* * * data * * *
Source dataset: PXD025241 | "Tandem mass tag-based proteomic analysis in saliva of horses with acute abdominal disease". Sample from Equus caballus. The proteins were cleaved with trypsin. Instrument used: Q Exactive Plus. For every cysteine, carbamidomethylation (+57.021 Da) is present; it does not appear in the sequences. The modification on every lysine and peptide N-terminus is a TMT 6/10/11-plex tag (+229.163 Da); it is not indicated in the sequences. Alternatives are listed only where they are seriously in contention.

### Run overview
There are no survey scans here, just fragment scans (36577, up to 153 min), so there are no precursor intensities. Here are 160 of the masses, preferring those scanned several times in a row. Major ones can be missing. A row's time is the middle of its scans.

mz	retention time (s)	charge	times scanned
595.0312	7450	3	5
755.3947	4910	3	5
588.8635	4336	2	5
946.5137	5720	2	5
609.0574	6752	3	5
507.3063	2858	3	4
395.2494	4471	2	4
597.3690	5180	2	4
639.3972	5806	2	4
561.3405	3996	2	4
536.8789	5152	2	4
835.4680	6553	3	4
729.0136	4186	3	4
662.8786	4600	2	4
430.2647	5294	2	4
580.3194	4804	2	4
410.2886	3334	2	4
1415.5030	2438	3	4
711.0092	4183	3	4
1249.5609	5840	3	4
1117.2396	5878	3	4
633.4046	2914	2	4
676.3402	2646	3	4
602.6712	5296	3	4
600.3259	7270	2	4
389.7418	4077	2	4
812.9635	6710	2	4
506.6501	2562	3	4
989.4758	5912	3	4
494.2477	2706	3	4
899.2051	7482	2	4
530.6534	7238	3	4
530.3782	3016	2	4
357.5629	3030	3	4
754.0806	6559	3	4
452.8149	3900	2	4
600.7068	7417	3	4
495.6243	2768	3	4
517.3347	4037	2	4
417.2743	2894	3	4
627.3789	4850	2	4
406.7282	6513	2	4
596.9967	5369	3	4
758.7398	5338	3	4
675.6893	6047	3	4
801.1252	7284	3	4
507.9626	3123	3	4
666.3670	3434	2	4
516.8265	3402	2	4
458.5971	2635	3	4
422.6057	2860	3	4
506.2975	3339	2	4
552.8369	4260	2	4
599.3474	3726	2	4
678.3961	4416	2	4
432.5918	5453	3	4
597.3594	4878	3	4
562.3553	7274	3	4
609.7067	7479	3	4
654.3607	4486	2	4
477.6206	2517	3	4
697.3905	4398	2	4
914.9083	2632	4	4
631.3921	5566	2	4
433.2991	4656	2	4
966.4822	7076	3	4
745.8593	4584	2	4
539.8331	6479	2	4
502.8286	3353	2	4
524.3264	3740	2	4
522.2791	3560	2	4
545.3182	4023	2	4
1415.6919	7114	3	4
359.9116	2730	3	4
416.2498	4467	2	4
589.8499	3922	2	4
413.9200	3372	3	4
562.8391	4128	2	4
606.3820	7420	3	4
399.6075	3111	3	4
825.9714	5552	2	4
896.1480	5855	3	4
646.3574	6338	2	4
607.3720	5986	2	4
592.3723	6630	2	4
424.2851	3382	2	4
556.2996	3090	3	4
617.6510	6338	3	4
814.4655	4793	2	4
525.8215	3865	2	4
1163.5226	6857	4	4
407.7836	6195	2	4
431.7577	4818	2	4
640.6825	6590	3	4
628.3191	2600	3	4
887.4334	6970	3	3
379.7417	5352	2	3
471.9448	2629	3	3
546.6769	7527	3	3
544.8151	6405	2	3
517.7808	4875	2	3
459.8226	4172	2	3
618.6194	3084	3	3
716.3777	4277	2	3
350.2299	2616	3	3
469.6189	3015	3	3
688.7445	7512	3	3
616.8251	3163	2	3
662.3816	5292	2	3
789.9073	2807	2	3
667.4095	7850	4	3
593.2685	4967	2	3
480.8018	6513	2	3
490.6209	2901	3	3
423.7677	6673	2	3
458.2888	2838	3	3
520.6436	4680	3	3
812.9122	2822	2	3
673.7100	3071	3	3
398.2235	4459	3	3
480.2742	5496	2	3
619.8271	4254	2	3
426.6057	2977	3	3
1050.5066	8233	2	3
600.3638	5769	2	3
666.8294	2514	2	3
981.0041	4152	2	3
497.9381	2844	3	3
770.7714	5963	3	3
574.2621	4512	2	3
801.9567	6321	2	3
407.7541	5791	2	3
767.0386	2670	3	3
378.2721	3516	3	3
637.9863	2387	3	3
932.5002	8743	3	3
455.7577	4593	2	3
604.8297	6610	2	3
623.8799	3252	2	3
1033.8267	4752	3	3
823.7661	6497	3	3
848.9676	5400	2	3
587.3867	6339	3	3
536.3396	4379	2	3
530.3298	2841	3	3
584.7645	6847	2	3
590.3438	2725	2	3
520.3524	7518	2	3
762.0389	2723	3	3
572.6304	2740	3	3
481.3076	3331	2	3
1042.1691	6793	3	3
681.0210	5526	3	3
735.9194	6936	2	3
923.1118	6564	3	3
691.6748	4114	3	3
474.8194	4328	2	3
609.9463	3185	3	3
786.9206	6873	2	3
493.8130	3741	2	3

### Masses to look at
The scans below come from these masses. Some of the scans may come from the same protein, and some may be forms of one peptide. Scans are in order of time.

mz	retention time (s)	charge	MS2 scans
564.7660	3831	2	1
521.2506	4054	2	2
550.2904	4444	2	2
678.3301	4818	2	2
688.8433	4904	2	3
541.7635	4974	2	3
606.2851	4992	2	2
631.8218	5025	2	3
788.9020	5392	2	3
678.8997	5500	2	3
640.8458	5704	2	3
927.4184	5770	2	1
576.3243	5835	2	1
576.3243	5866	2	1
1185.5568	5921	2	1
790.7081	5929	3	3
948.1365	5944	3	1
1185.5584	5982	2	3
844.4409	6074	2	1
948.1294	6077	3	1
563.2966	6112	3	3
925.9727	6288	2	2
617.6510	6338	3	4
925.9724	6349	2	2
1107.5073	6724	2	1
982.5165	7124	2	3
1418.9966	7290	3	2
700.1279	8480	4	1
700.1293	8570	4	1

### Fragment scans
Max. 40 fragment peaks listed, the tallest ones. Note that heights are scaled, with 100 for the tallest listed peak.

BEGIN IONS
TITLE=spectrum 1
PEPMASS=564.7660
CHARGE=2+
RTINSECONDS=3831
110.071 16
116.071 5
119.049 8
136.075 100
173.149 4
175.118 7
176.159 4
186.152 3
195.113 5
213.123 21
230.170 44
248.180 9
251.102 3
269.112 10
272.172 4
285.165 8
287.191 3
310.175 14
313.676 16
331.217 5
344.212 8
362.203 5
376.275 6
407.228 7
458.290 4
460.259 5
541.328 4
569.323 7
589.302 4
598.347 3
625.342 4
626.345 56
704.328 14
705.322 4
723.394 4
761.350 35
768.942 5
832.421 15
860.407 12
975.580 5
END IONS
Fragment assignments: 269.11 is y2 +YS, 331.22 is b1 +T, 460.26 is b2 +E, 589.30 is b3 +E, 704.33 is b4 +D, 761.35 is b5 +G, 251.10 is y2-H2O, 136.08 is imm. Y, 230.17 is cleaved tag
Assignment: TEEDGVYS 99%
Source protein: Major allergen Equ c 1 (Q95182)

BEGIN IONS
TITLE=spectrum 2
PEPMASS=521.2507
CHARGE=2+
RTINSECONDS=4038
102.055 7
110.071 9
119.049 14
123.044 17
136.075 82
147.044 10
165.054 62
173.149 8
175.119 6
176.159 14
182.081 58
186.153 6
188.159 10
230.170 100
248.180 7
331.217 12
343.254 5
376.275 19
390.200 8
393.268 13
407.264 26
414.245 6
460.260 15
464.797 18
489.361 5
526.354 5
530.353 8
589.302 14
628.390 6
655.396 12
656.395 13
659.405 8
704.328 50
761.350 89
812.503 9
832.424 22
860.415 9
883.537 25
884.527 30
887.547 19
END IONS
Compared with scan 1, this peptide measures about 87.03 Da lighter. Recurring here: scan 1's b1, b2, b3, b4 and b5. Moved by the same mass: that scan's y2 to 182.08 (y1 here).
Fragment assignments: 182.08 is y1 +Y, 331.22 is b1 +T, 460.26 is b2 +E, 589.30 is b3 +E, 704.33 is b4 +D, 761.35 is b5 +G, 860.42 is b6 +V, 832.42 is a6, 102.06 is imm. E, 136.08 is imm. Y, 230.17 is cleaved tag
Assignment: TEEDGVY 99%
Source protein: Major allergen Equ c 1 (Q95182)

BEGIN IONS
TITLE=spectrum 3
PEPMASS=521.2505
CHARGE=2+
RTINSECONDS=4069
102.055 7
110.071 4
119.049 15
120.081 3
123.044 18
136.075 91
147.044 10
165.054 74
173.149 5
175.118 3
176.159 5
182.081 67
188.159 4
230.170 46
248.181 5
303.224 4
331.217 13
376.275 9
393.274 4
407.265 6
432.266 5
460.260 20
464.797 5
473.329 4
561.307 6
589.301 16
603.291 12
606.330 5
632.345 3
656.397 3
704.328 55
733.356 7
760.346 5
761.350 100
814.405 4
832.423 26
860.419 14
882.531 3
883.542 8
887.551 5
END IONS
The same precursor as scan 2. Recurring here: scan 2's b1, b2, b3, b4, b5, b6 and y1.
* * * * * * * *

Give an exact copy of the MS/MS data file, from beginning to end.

Source dataset: PXD025241 | "Tandem mass tag-based proteomic analysis in saliva of horses with acute abdominal disease". Sample from Equus caballus. The proteins were cleaved with trypsin. Instrument used: Q Exactive Plus. For every cysteine, carbamidomethylation (+57.021 Da) is present; it does not appear in the sequences. The modification on every lysine and peptide N-terminus is a TMT 6/10/11-plex tag (+229.163 Da); it is not indicated in the sequences. Alternatives are listed only where they are seriously in contention.

### Run overview
There are no survey scans here, just fragment scans (36577, up to 153 min), so there are no precursor intensities. Here are 160 of the masses, preferring those scanned several times in a row. Major ones can be missing. A row's time is the middle of its scans.

mz	retention time (s)	charge	times scanned
595.0312	7450	3	5
755.3947	4910	3	5
588.8635	4336	2	5
946.5137	5720	2	5
609.0574	6752	3	5
507.3063	2858	3	4
395.2494	4471	2	4
597.3690	5180	2	4
639.3972	5806	2	4
561.3405	3996	2	4
536.8789	5152	2	4
835.4680	6553	3	4
729.0136	4186	3	4
662.8786	4600	2	4
430.2647	5294	2	4
580.3194	4804	2	4
410.2886	3334	2	4
1415.5030	2438	3	4
711.0092	4183	3	4
1249.5609	5840	3	4
1117.2396	5878	3	4
633.4046	2914	2	4
676.3402	2646	3	4
602.6712	5296	3	4
600.3259	7270	2	4
389.7418	4077	2	4
812.9635	6710	2	4
506.6501	2562	3	4
989.4758	5912	3	4
494.2477	2706	3	4
899.2051	7482	2	4
530.6534	7238	3	4
530.3782	3016	2	4
357.5629	3030	3	4
754.0806	6559	3	4
452.8149	3900	2	4
600.7068	7417	3	4
495.6243	2768	3	4
517.3347	4037	2	4
417.2743	2894	3	4
627.3789	4850	2	4
406.7282	6513	2	4
596.9967	5369	3	4
758.7398	5338	3	4
675.6893	6047	3	4
801.1252	7284	3	4
507.9626	3123	3	4
666.3670	3434	2	4
516.8265	3402	2	4
458.5971	2635	3	4
422.6057	2860	3	4
506.2975	3339	2	4
552.8369	4260	2	4
599.3474	3726	2	4
678.3961	4416	2	4
432.5918	5453	3	4
597.3594	4878	3	4
562.3553	7274	3	4
609.7067	7479	3	4
654.3607	4486	2	4
477.6206	2517	3	4
697.3905	4398	2	4
914.9083	2632	4	4
631.3921	5566	2	4
433.2991	4656	2	4
966.4822	7076	3	4
745.8593	4584	2	4
539.8331	6479	2	4
502.8286	3353	2	4
524.3264	3740	2	4
522.2791	3560	2	4
545.3182	4023	2	4
1415.6919	7114	3	4
359.9116	2730	3	4
416.2498	4467	2	4
589.8499	3922	2	4
413.9200	3372	3	4
562.8391	4128	2	4
606.3820	7420	3	4
399.6075	3111	3	4
825.9714	5552	2	4
896.1480	5855	3	4
646.3574	6338	2	4
607.3720	5986	2	4
592.3723	6630	2	4
424.2851	3382	2	4
556.2996	3090	3	4
617.6510	6338	3	4
814.4655	4793	2	4
525.8215	3865	2	4
1163.5226	6857	4	4
407.7836	6195	2	4
431.7577	4818	2	4
640.6825	6590	3	4
628.3191	2600	3	4
887.4334	6970	3	3
379.7417	5352	2	3
471.9448	2629	3	3
546.6769	7527	3	3
544.8151	6405	2	3
517.7808	4875	2	3
459.8226	4172	2	3
618.6194	3084	3	3
716.3777	4277	2	3
350.2299	2616	3	3
469.6189	3015	3	3
688.7445	7512	3	3
616.8251	3163	2	3
662.3816	5292	2	3
789.9073	2807	2	3
667.4095	7850	4	3
593.2685	4967	2	3
480.8018	6513	2	3
490.6209	2901	3	3
423.7677	6673	2	3
458.2888	2838	3	3
520.6436	4680	3	3
812.9122	2822	2	3
673.7100	3071	3	3
398.2235	4459	3	3
480.2742	5496	2	3
619.8271	4254	2	3
426.6057	2977	3	3
1050.5066	8233	2	3
600.3638	5769	2	3
666.8294	2514	2	3
981.0041	4152	2	3
497.9381	2844	3	3
770.7714	5963	3	3
574.2621	4512	2	3
801.9567	6321	2	3
407.7541	5791	2	3
767.0386	2670	3	3
378.2721	3516	3	3
637.9863	2387	3	3
932.5002	8743	3	3
455.7577	4593	2	3
604.8297	6610	2	3
623.8799	3252	2	3
1033.8267	4752	3	3
823.7661	6497	3	3
848.9676	5400	2	3
587.3867	6339	3	3
536.3396	4379	2	3
530.3298	2841	3	3
584.7645	6847	2	3
590.3438	2725	2	3
520.3524	7518	2	3
762.0389	2723	3	3
572.6304	2740	3	3
481.3076	3331	2	3
1042.1691	6793	3	3
681.0210	5526	3	3
735.9194	6936	2	3
923.1118	6564	3	3
691.6748	4114	3	3
474.8194	4328	2	3
609.9463	3185	3	3
786.9206	6873	2	3
493.8130	3741	2	3

### Masses to look at
The scans below come from these masses. Some of the scans may come from the same protein, and some may be forms of one peptide. Scans are in order of time.

mz	retention time (s)	charge	MS2 scans
564.7660	3831	2	1
521.2506	4054	2	2
550.2904	4444	2	2
678.3301	4818	2	2
688.8433	4904	2	3
541.7635	4974	2	3
606.2851	4992	2	2
631.8218	5025	2	3
788.9020	5392	2	3
678.8997	5500	2	3
640.8458	5704	2	3
927.4184	5770	2	1
576.3243	5835	2	1
576.3243	5866	2	1
1185.5568	5921	2	1
790.7081	5929	3	3
948.1365	5944	3	1
1185.5584	5982	2	3
844.4409	6074	2	1
948.1294	6077	3	1
563.2966	6112	3	3
925.9727	6288	2	2
617.6510	6338	3	4
925.9724	6349	2	2
1107.5073	6724	2	1
982.5165	7124	2	3
1418.9966	7290	3	2
700.1279	8480	4	1
700.1293	8570	4	1

### Fragment scans
Max. 40 fragment peaks listed, the tallest ones. Note that heights are scaled, with 100 for the tallest listed peak.

BEGIN IONS
TITLE=spectrum 1
PEPMASS=564.7660
CHARGE=2+
RTINSECONDS=3831
110.071 16
116.071 5
119.049 8
136.075 100
173.149 4
175.118 7
176.159 4
186.152 3
195.113 5
213.123 21
230.170 44
248.180 9
251.102 3
269.112 10
272.172 4
285.165 8
287.191 3
310.175 14
313.676 16
331.217 5
344.212 8
362.203 5
376.275 6
407.228 7
458.290 4
460.259 5
541.328 4
569.323 7
589.302 4
598.347 3
625.342 4
626.345 56
704.328 14
705.322 4
723.394 4
761.350 35
768.942 5
832.421 15
860.407 12
975.580 5
END IONS
Fragment assignments: 269.11 is y2 +YS, 331.22 is b1 +T, 460.26 is b2 +E, 589.30 is b3 +E, 704.33 is b4 +D, 761.35 is b5 +G, 251.10 is y2-H2O, 136.08 is imm. Y, 230.17 is cleaved tag
Assignment: TEEDGVYS 99%
Source protein: Major allergen Equ c 1 (Q95182)

BEGIN IONS
TITLE=spectrum 2
PEPMASS=521.2507
CHARGE=2+
RTINSECONDS=4038
102.055 7
110.071 9
119.049 14
123.044 17
136.075 82
147.044 10
165.054 62
173.149 8
175.119 6
176.159 14
182.081 58
186.153 6
188.159 10
230.170 100
248.180 7
331.217 12
343.254 5
376.275 19
390.200 8
393.268 13
407.264 26
414.245 6
460.260 15
464.797 18
489.361 5
526.354 5
530.353 8
589.302 14
628.390 6
655.396 12
656.395 13
659.405 8
704.328 50
761.350 89
812.503 9
832.424 22
860.415 9
883.537 25
884.527 30
887.547 19
END IONS
Compared with scan 1, this peptide measures about 87.03 Da lighter. Recurring here: scan 1's b1, b2, b3, b4 and b5. Moved by the same mass: that scan's y2 to 182.08 (y1 here).
Fragment assignments: 182.08 is y1 +Y, 331.22 is b1 +T, 460.26 is b2 +E, 589.30 is b3 +E, 704.33 is b4 +D, 761.35 is b5 +G, 860.42 is b6 +V, 832.42 is a6, 102.06 is imm. E, 136.08 is imm. Y, 230.17 is cleaved tag
Assignment: TEEDGVY 99%
Source protein: Major allergen Equ c 1 (Q95182)

BEGIN IONS
TITLE=spectrum 3
PEPMASS=521.2505
CHARGE=2+
RTINSECONDS=4069
102.055 7
110.071 4
119.049 15
120.081 3
123.044 18
136.075 91
147.044 10
165.054 74
173.149 5
175.118 3
176.159 5
182.081 67
188.159 4
230.170 46
248.181 5
303.224 4
331.217 13
376.275 9
393.274 4
407.265 6
432.266 5
460.260 20
464.797 5
473.329 4
561.307 6
589.301 16
603.291 12
606.330 5
632.345 3
656.397 3
704.328 55
733.356 7
760.346 5
761.350 100
814.405 4
832.423 26
860.419 14
882.531 3
883.542 8
887.551 5
END IONS
The same precursor as scan 2. Recurring here: scan 2's b1, b2, b3, b4, b5, b6 and y1.